Research News

Owen faculty reflect on GameStop stock price surge and the future of community retail investing

Faculty at Vanderbilt Owen Graduate School of Management are drawing important lessons from the fascinating and unlikely saga of the GameStop stock “short squeeze” that captured the attention of the world in late January. The episode, in which the seemingly failing retailer’s share price soared by hundreds of dollars only to fall just as spectacularly within two weeks’ time, pitted establishment Wall Streeters against a Reddit-organized group of lay investors using the aptly named Robinhood trading app.

Although the GameStop story may be an anomaly, it has had big ripple effects, prompting an SEC investigation into trading platform governance and the regulation of investment communities. As the investigation unfolds, Jesse Blocher and Joshua White, both assistant professors of finance at the Owen School, caution retail investors against taking large market risks in the name of “making a point” and advocate for common-sense reforms to protect publicly traded companies and investors.

Jesse A. Blocher (Vanderbilt University)
Joshua White (Vanderbilt University)

According to Blocher and White, the coordination required to pull off a short squeeze—the rapid increase of a stock price based on nonfundamental market factors—is incredibly complex. They say that the GameStop story represents the first true short squeeze successfully led by a group of retail investors.

Blocher points out that there was a unique confluence of factors during the GameStop stock surge that may not exist in future retail investing opportunities. For one, retail investors were able to buy call options at zero cost, layering what is known as a gamma squeeze on top of the short sell. In this instance, as GameStop’s stock price rose, it attracted even more short-selling investors who were hoping to profit once the bubble burst and the stock price inevitably fell.

Moreover, the market was unable to take a counter-cyclical position and sell shares of GameStop, which would have leveled the stock price sooner. “When other investors saw GME jump to $400, they certainly saw that stocks were badly overpriced,” Blocher said.

Funds typically profit off a rapid stock increase by buying “put options.” In a put option, the Option Market Maker must hedge the sale by shorting the underlying stock. In 2008, however, the SEC removed the so-called OMM Exemption where OMMs could avoid borrowing the stock for that short sale. Blocher explored this potential phenomenon in his research published by the Owen School.

“In the GameStop saga, there was a combination of upward price pressure through the gamma squeeze and short squeeze, combined with an utter lack of any downward counterbalancing,” Blocher said. “Since short sellers were getting blown up, lending fees were super expensive, and the options market was not useful for circumventing any of this.”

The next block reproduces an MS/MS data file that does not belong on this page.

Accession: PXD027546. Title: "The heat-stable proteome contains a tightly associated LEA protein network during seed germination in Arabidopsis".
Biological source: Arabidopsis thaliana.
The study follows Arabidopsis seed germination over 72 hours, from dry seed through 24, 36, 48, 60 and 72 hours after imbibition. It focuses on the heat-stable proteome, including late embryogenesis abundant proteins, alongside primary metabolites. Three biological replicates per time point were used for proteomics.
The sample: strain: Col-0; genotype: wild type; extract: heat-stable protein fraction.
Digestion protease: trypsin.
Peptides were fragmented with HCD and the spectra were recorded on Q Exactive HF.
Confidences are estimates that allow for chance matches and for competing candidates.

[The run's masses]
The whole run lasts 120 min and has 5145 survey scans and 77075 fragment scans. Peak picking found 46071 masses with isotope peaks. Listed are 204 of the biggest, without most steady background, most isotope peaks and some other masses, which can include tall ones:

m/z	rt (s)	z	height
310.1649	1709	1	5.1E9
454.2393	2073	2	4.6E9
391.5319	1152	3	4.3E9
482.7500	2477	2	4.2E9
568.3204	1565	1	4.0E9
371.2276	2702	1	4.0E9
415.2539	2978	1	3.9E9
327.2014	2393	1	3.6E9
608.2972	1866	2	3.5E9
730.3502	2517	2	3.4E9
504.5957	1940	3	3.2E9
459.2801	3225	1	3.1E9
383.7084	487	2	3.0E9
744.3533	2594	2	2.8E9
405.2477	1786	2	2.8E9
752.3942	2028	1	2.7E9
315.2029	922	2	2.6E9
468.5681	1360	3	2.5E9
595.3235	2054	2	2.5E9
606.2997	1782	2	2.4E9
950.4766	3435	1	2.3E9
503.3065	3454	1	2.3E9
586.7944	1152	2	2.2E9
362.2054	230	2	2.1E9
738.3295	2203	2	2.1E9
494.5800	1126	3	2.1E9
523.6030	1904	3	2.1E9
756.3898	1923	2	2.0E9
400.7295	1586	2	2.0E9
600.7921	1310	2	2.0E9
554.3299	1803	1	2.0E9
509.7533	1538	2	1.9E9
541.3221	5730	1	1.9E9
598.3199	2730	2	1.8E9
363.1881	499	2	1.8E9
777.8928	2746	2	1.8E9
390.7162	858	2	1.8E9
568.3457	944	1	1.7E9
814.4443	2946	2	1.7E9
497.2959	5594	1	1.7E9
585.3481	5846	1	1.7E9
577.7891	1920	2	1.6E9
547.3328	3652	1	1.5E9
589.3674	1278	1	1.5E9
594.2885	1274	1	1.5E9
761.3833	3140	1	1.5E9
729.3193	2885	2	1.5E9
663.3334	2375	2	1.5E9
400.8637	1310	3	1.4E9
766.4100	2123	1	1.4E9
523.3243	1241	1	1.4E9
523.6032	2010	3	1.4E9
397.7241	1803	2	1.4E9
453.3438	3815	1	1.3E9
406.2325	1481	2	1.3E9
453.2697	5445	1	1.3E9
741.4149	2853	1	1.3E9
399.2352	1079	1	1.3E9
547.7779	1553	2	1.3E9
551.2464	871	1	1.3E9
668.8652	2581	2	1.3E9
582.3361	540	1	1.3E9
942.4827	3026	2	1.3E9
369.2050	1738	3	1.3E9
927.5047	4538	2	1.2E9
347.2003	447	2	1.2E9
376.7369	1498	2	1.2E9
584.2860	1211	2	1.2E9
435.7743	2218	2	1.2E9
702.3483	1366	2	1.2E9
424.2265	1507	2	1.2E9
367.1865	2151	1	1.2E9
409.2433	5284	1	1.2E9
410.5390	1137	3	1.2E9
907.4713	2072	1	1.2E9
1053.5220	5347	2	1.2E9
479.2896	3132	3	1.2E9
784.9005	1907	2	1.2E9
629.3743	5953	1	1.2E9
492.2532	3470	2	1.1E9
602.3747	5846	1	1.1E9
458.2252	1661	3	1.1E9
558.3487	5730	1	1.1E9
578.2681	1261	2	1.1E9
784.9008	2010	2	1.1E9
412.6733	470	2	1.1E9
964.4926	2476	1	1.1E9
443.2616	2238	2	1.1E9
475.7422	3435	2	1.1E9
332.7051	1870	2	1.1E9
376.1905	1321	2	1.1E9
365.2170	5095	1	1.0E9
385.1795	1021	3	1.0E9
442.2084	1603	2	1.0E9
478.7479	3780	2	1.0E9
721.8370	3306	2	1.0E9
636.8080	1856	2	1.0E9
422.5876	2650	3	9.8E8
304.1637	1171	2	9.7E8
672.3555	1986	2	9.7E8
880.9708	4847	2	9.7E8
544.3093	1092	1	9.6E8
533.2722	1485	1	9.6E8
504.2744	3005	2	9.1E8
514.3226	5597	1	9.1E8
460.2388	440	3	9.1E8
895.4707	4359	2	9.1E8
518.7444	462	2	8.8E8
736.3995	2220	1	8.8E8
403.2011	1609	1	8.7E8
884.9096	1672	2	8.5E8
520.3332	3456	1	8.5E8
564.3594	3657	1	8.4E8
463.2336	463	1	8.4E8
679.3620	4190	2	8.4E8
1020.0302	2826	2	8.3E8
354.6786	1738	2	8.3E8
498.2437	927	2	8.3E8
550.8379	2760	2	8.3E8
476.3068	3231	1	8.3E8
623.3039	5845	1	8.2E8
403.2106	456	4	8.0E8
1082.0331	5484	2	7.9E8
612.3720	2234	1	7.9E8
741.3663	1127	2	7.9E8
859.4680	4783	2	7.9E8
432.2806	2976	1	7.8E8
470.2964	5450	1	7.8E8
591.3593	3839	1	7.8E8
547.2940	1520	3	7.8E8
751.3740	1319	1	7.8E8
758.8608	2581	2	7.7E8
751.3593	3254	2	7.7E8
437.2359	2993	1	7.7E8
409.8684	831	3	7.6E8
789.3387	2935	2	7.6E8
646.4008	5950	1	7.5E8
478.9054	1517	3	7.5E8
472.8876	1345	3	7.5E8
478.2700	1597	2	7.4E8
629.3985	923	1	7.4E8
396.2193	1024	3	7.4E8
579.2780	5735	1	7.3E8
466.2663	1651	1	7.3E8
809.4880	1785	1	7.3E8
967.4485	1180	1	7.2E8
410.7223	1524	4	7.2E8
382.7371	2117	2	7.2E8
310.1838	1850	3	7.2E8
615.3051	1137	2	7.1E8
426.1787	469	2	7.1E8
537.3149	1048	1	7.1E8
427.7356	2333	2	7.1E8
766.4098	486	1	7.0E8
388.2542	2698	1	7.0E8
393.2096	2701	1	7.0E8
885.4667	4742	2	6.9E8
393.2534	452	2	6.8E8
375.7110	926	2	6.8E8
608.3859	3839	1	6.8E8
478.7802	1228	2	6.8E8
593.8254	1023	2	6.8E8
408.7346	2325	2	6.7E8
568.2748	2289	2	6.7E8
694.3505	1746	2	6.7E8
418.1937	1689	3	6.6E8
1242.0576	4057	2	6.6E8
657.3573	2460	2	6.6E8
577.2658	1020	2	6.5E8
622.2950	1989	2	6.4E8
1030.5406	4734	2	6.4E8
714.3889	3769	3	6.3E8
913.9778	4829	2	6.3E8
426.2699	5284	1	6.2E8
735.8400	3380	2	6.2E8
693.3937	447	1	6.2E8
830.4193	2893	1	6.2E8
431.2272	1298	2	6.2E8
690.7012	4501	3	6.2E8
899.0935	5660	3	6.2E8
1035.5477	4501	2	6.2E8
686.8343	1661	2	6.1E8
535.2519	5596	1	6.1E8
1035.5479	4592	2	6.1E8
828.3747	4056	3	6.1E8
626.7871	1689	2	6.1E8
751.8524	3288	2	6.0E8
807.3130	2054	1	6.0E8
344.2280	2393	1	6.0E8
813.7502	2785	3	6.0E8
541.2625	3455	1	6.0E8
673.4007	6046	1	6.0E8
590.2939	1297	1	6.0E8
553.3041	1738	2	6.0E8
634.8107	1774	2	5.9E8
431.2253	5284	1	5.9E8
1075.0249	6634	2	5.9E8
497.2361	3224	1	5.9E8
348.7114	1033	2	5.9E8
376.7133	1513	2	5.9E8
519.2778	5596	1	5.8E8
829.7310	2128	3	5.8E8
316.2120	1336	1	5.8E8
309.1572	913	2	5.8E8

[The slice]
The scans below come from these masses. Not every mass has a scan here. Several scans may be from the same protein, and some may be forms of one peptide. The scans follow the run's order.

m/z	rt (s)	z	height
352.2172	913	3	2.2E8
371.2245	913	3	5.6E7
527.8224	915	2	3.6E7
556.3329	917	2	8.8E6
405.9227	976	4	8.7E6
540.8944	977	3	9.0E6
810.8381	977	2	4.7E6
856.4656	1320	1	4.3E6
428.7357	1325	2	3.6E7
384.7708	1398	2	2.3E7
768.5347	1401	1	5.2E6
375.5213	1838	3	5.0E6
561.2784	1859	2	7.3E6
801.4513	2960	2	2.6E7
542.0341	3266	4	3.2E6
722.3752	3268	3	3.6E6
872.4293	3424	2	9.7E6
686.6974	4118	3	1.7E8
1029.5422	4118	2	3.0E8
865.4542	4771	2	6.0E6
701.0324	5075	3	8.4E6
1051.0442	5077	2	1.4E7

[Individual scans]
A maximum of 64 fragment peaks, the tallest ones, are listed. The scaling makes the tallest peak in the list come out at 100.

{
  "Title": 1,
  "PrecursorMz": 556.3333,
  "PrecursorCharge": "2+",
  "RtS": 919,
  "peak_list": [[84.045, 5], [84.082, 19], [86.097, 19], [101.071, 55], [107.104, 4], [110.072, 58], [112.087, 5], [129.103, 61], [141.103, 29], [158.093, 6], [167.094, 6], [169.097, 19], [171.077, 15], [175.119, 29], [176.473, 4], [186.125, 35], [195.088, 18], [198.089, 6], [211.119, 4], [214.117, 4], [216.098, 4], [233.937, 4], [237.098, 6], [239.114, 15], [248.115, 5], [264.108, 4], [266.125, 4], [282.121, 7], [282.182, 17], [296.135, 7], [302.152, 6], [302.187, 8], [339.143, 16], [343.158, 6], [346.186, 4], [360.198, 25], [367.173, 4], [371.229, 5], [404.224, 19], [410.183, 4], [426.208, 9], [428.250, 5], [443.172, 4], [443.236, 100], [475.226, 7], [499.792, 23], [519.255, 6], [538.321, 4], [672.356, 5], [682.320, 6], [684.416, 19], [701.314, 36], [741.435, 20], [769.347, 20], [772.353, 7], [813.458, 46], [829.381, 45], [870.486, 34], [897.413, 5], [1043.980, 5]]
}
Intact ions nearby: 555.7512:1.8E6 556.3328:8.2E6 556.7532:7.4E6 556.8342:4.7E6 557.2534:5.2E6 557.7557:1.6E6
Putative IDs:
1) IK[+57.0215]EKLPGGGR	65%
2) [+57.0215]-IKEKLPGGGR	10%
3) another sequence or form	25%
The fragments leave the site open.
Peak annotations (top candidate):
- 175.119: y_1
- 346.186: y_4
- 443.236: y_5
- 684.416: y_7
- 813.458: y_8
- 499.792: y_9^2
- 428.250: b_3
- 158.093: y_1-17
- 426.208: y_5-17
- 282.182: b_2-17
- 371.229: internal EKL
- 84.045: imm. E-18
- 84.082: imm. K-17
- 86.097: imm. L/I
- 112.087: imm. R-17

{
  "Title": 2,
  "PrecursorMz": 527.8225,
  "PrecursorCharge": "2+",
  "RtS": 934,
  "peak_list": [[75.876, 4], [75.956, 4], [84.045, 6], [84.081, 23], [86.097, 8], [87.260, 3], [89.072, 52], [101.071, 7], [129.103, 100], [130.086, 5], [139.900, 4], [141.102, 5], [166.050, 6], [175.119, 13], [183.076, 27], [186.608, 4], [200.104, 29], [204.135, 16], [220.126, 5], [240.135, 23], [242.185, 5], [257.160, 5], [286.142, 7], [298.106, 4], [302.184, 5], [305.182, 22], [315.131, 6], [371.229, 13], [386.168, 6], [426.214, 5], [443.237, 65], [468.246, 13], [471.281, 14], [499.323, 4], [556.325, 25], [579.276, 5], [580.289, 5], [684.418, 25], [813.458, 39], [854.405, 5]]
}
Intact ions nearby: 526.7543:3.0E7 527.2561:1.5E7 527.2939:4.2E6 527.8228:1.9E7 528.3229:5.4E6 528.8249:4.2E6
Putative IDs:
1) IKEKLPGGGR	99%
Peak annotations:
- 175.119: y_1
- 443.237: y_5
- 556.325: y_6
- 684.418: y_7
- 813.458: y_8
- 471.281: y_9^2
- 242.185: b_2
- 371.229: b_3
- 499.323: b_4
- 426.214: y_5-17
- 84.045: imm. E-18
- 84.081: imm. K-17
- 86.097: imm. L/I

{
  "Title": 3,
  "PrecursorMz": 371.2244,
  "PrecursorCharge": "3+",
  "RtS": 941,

As the SEC begins its investigation, White believes the first step for protecting investors is analyzing the impact and behaviors of community investing apps like Robinhood. As GameStop’s stock price ballooned to unprecedented levels and the cost to the hedge funds that shorted the stock became apparent, Robinhood restricted the trading of GameStop and other stocks highlighted in the r/WallStreetBets Reddit thread.

“One of the big questions people ask is whether this was market manipulation. I think it will be tough to make the case that chatter on an anonymous forum is manipulation, especially if the statements are not false,” said White, a former SEC economist. He does, however, believe the SEC will investigate whether any members of the r/WallStreetBets community have ties to hedge funds.

Ultimately, Blocher and White advocate for steps that will protect retail investors.

“There is still a lot of latent anger at Wall Street that can make people engage in potentially self-harming investments,” Blocher said, noting that many Wall Street funds actually benefited from the GameStop scenario.

“My research published by the SEC,” added White, “shows that those who end up being hurt the most from stock promotions are not the speculative investors that enter early in the scheme but the vulnerable investors, particularly older and less educated individuals, who enter the stock near the peak of a pump-and-dump scheme and then lose almost everything when the stock price crashes.”